Mar 312011
 
Authors: Jesse Benn

Imagine a medical marijuana patient spills their coffee on a morning commute and swerves, giving a police officer probable cause to pull them over for intoxicated driving. Under existing law the driver could take a sobriety test, pass, and not risk being charged with a DUI –– if HB 1261 is passed this could all change.

Casey Villa Jr., owner of Generations Natural Medicine, a dispensary in Garden City, Colo., explained how the scenario might play out if the bill is passed into law.
“Now a cop can pull them over, make them take a forced blood test and if they are over this random limit they get a DUI, period,” Villa said.

HB 1261 seeks to limit the amount of THC in a driver’s bloodstream before they are guilty of a DUI per se. The bill has made its way through Colorado’s House and is now waiting on action from the Senate.

Both representatives from Fort Collins, Randy Fischer and John Kefalas, voted for the bill. Kefalas’ office would not comment on his vote, but Fischer took some time to explain his to the Collegian.

“Pretty simple, we have limits on blood alcohol, so it makes sense to have limits on other substances that have potential for impairment,” he said. “So having some reasonable legislation for people driving under the influence of medical marijuana made sense.”

He admitted that the bill does not address ‘other substances that have potential for impairment’ –– like many prescription pain medications that marijuana is used as an alternative to, however.

For Director Scott Greene and Executive Director Brian Vicente of Mile High NORML and Sensible Colorado, the bill comes with a myriad of problems for medical marijuana patients.

“It’s a horrible bill that needs to be reworked completely,” Greene said. “Let’s set limits so patients don’t wake up in the morning passed (the five nanogram limit) the accepted level already.”

Vicente voiced concerns as well, taking specific issue with the ‘per se’ aspect of the bill.

This makes five nanograms the same as the .08 blood alcohol content limit for drivers –– if a driver’s BAC is .08 they are guilty of a DUI per se, regardless of their ability to drive and pass a sobriety test –– the same would be true for drivers with THC levels above the five nanogram limit.

“I think what would make sense is to allow a rebuttable position where patients would be allowed in court to show they were over five nanograms but not impaired,”
Vicente said,“basically not making a zero tolerance policy where five nanograms means guilty.”

Vicente’s suggestion lines up with existing laws for prescription medications. Rob Corry, a medical marijuana attorney, pointed this out in a letter to legislators:

“Drivers using psychoactive opiates such as Oxycontin, Percocet, Methadone, Fentanyl, etc. are able to legally use their doctor-ordered medications while driving if they can compensate for any effects of the medicine such that they are not impaired,” Corry wrote in the letter.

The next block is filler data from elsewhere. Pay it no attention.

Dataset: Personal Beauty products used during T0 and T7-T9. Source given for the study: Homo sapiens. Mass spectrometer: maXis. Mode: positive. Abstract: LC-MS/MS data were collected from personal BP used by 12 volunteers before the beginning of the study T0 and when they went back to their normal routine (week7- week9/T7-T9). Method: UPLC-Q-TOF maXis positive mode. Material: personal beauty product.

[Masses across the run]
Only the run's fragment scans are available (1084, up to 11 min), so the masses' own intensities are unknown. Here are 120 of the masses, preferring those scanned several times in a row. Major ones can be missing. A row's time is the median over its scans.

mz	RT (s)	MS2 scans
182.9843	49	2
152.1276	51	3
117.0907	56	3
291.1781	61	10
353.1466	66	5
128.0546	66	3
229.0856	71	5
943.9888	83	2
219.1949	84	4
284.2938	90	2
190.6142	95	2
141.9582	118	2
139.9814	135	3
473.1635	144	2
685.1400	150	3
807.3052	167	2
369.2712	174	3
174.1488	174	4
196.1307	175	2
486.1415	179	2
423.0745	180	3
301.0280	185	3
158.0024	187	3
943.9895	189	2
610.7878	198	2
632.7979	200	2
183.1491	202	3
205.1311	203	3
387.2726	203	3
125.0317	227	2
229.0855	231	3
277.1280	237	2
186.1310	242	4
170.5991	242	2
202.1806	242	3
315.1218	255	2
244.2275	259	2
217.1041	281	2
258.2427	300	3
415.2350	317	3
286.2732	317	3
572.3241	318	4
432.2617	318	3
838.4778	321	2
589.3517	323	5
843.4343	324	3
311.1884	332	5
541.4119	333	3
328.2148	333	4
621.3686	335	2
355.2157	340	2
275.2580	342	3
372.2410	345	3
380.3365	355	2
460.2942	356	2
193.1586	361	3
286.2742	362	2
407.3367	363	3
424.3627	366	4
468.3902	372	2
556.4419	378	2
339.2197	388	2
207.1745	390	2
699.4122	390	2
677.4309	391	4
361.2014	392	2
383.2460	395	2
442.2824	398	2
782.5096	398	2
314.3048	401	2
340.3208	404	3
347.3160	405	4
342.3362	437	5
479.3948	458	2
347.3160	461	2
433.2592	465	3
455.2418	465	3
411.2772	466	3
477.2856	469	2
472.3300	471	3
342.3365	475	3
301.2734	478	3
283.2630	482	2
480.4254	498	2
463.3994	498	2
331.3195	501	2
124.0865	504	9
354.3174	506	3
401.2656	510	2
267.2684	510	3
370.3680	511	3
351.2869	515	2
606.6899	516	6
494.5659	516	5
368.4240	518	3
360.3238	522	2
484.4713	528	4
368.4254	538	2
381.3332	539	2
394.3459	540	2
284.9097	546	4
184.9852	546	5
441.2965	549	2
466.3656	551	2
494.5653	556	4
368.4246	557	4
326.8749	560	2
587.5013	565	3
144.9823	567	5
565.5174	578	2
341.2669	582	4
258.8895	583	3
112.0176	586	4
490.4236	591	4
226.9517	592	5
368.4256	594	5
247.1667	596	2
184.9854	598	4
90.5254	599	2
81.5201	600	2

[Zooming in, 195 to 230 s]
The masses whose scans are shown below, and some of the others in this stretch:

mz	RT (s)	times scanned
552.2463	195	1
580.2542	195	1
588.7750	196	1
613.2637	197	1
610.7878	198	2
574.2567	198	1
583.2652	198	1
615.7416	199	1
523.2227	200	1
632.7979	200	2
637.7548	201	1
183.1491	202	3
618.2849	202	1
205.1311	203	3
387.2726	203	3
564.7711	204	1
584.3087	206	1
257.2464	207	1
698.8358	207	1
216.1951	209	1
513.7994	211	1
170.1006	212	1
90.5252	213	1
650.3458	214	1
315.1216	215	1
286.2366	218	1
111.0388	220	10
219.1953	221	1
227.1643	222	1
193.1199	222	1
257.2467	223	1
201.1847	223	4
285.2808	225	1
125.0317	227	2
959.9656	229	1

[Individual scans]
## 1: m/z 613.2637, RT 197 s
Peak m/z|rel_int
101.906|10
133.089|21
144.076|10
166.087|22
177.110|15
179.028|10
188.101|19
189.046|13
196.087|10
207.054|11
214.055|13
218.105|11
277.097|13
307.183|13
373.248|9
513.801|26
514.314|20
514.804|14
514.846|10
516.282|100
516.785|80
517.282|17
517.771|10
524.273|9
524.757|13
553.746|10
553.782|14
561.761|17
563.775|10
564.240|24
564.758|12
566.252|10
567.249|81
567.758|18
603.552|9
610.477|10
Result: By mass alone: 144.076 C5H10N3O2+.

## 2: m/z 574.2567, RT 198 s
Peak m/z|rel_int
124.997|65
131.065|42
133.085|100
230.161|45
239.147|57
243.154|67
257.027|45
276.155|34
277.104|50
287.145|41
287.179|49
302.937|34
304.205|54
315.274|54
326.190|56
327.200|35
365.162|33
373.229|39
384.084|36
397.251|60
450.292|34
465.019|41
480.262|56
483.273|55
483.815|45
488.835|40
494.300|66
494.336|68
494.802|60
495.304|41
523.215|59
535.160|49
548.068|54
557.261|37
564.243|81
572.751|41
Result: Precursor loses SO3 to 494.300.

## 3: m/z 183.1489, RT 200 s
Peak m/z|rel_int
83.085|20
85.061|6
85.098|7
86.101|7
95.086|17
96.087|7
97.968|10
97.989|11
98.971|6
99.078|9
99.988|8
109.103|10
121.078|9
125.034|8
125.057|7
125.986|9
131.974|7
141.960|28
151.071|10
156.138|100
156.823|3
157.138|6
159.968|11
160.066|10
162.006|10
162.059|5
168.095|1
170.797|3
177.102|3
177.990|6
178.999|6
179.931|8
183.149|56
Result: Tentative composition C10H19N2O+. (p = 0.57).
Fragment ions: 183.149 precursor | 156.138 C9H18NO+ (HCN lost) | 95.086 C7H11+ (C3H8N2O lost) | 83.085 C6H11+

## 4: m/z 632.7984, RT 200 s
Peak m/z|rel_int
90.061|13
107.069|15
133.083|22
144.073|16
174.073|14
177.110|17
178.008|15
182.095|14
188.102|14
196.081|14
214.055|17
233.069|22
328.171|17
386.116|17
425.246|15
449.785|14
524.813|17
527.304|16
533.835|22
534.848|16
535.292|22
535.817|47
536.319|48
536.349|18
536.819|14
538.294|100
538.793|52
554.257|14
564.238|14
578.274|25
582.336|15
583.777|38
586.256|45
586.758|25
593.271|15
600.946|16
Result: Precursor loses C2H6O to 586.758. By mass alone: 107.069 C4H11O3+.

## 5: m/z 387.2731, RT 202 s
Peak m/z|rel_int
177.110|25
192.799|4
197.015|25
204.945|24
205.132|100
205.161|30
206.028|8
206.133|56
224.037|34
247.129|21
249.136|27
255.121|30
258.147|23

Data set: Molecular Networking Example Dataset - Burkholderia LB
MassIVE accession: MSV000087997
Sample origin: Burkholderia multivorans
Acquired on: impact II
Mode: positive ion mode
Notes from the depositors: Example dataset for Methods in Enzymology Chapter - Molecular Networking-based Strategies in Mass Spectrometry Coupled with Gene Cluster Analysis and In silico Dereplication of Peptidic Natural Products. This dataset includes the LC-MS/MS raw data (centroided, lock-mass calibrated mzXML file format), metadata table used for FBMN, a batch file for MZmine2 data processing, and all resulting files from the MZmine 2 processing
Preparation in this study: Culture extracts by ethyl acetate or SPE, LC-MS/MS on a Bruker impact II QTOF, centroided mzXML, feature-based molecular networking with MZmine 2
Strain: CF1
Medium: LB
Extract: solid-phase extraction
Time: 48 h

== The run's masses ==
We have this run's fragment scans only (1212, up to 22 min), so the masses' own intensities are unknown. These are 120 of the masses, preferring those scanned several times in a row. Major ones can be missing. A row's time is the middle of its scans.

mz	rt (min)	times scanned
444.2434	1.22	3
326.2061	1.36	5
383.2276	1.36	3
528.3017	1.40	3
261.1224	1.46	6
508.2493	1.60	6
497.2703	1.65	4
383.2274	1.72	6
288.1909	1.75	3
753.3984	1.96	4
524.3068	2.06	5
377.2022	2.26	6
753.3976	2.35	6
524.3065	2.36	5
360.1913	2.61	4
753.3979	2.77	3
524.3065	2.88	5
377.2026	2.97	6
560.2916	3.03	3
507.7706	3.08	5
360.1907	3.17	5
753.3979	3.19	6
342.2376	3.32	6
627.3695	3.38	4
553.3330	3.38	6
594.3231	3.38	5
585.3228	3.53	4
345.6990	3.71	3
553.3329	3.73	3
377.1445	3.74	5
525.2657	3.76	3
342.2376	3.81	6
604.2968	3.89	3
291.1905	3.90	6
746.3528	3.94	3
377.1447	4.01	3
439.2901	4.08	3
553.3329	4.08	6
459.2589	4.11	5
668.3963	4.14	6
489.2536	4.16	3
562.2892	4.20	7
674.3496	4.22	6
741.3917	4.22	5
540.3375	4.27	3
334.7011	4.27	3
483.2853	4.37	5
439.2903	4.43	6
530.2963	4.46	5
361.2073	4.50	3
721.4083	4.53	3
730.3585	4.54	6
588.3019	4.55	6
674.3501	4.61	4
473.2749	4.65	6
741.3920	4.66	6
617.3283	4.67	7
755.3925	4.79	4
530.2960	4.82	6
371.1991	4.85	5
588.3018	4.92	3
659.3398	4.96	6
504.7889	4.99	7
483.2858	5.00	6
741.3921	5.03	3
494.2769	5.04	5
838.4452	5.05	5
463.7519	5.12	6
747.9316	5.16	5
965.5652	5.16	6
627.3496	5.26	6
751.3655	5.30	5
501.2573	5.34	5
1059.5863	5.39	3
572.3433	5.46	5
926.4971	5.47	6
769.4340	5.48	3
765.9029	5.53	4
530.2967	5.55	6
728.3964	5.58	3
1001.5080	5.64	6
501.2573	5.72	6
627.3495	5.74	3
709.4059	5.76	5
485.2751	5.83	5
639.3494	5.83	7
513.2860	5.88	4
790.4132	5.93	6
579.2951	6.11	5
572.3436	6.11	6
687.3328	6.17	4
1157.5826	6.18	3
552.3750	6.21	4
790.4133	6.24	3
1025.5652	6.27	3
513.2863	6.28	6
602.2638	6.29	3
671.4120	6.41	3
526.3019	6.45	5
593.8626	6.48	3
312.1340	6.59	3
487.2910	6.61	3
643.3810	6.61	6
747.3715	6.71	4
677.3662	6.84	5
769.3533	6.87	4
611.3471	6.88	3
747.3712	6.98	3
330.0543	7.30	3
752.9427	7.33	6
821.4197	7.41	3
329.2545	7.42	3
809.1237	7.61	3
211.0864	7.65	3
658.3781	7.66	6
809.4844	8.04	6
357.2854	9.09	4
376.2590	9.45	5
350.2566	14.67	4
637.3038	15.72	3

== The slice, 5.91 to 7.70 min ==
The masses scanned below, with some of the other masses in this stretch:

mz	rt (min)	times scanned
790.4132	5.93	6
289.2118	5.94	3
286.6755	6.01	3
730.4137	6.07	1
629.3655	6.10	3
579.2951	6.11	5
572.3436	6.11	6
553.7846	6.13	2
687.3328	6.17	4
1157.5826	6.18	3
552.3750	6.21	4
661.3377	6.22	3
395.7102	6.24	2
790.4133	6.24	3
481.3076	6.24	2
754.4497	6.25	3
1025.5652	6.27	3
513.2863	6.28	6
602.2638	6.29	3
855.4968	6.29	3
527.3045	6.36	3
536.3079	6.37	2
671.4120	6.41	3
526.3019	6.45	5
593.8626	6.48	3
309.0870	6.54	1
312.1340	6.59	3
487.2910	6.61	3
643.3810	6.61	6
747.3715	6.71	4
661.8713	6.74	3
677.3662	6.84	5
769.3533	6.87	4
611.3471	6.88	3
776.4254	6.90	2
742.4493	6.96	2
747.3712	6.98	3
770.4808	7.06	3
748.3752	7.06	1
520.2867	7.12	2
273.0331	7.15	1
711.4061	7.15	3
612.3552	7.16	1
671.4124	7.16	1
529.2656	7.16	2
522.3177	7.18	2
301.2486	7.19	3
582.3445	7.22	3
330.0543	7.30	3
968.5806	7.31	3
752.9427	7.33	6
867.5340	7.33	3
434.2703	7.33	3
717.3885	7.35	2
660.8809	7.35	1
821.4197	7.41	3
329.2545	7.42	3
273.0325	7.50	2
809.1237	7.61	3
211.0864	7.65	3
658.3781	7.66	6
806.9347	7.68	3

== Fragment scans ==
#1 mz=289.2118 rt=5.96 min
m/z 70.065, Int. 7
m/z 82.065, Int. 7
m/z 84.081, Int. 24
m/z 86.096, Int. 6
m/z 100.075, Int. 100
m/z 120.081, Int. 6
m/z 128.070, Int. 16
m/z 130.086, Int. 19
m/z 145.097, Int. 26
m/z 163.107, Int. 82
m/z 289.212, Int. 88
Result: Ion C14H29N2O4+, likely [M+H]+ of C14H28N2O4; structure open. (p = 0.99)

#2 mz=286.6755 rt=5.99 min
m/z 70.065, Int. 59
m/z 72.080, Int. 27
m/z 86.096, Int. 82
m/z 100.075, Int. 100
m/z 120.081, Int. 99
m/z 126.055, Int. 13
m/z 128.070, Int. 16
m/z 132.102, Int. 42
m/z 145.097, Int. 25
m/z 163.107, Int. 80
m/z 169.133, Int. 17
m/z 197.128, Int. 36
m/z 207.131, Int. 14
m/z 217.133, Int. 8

“Many medical marijuana patients, long-term chronic users, can similarly compensate for any effects of marijuana.”

Even the bills co-sponsor Claire Levy put the five nanogram number in question, introducing a last-minute failed amendment that attempted to raise the limit to eight nanograms. Although her amendment failed, Levy still voted yes on the measure.

Levy did not return the Collegian’s e-mails or phone calls.

HB 1261 still has to make its way through the Senate and then pass the Governor’s desk, but CSU’s resident expert on state politics, professor John Straayer, put odds on the bill’s eventual passage.

“The bill has both a Republican and Democratic sponsor in both chambers –– Mark Waller ® and Claire Levy (D) in the House and Steve King ® and Betty Boyd (D) in the Senate –– and that will increase the odds of passage,” he said in an e-mail to the Collegian. “Having said that, one never knows for sure what curious twists and turns may occur.”

Gov. Hickenlooper’s office said it was premature to take a position, so it’s unclear what the bill’s fate would be if it makes it to his desk. But with bipartisan support, the bill will be hard for the governor to veto.

Greene asked that students who want to get involved call their state senators and representatives and eventually the governor.

In the meantime, Vicente’s advice for how to avoid trouble before and after the bill’s passage is simply:
“Don’t smoke marijuana and drive.”

Staff writer Jesse Benn can be reached at news@collegian.com.

Five nanograms of THC?

  • Equals five nanograms per milliliter of blood
  • Marijuana stays in the bloodstream 12-24 hours after use
  • Only way to measure level per the bill is through a blood test
  • If passed, it will make any driver over five nanograms guilty of a DUI
 Posted by at 4:46 pm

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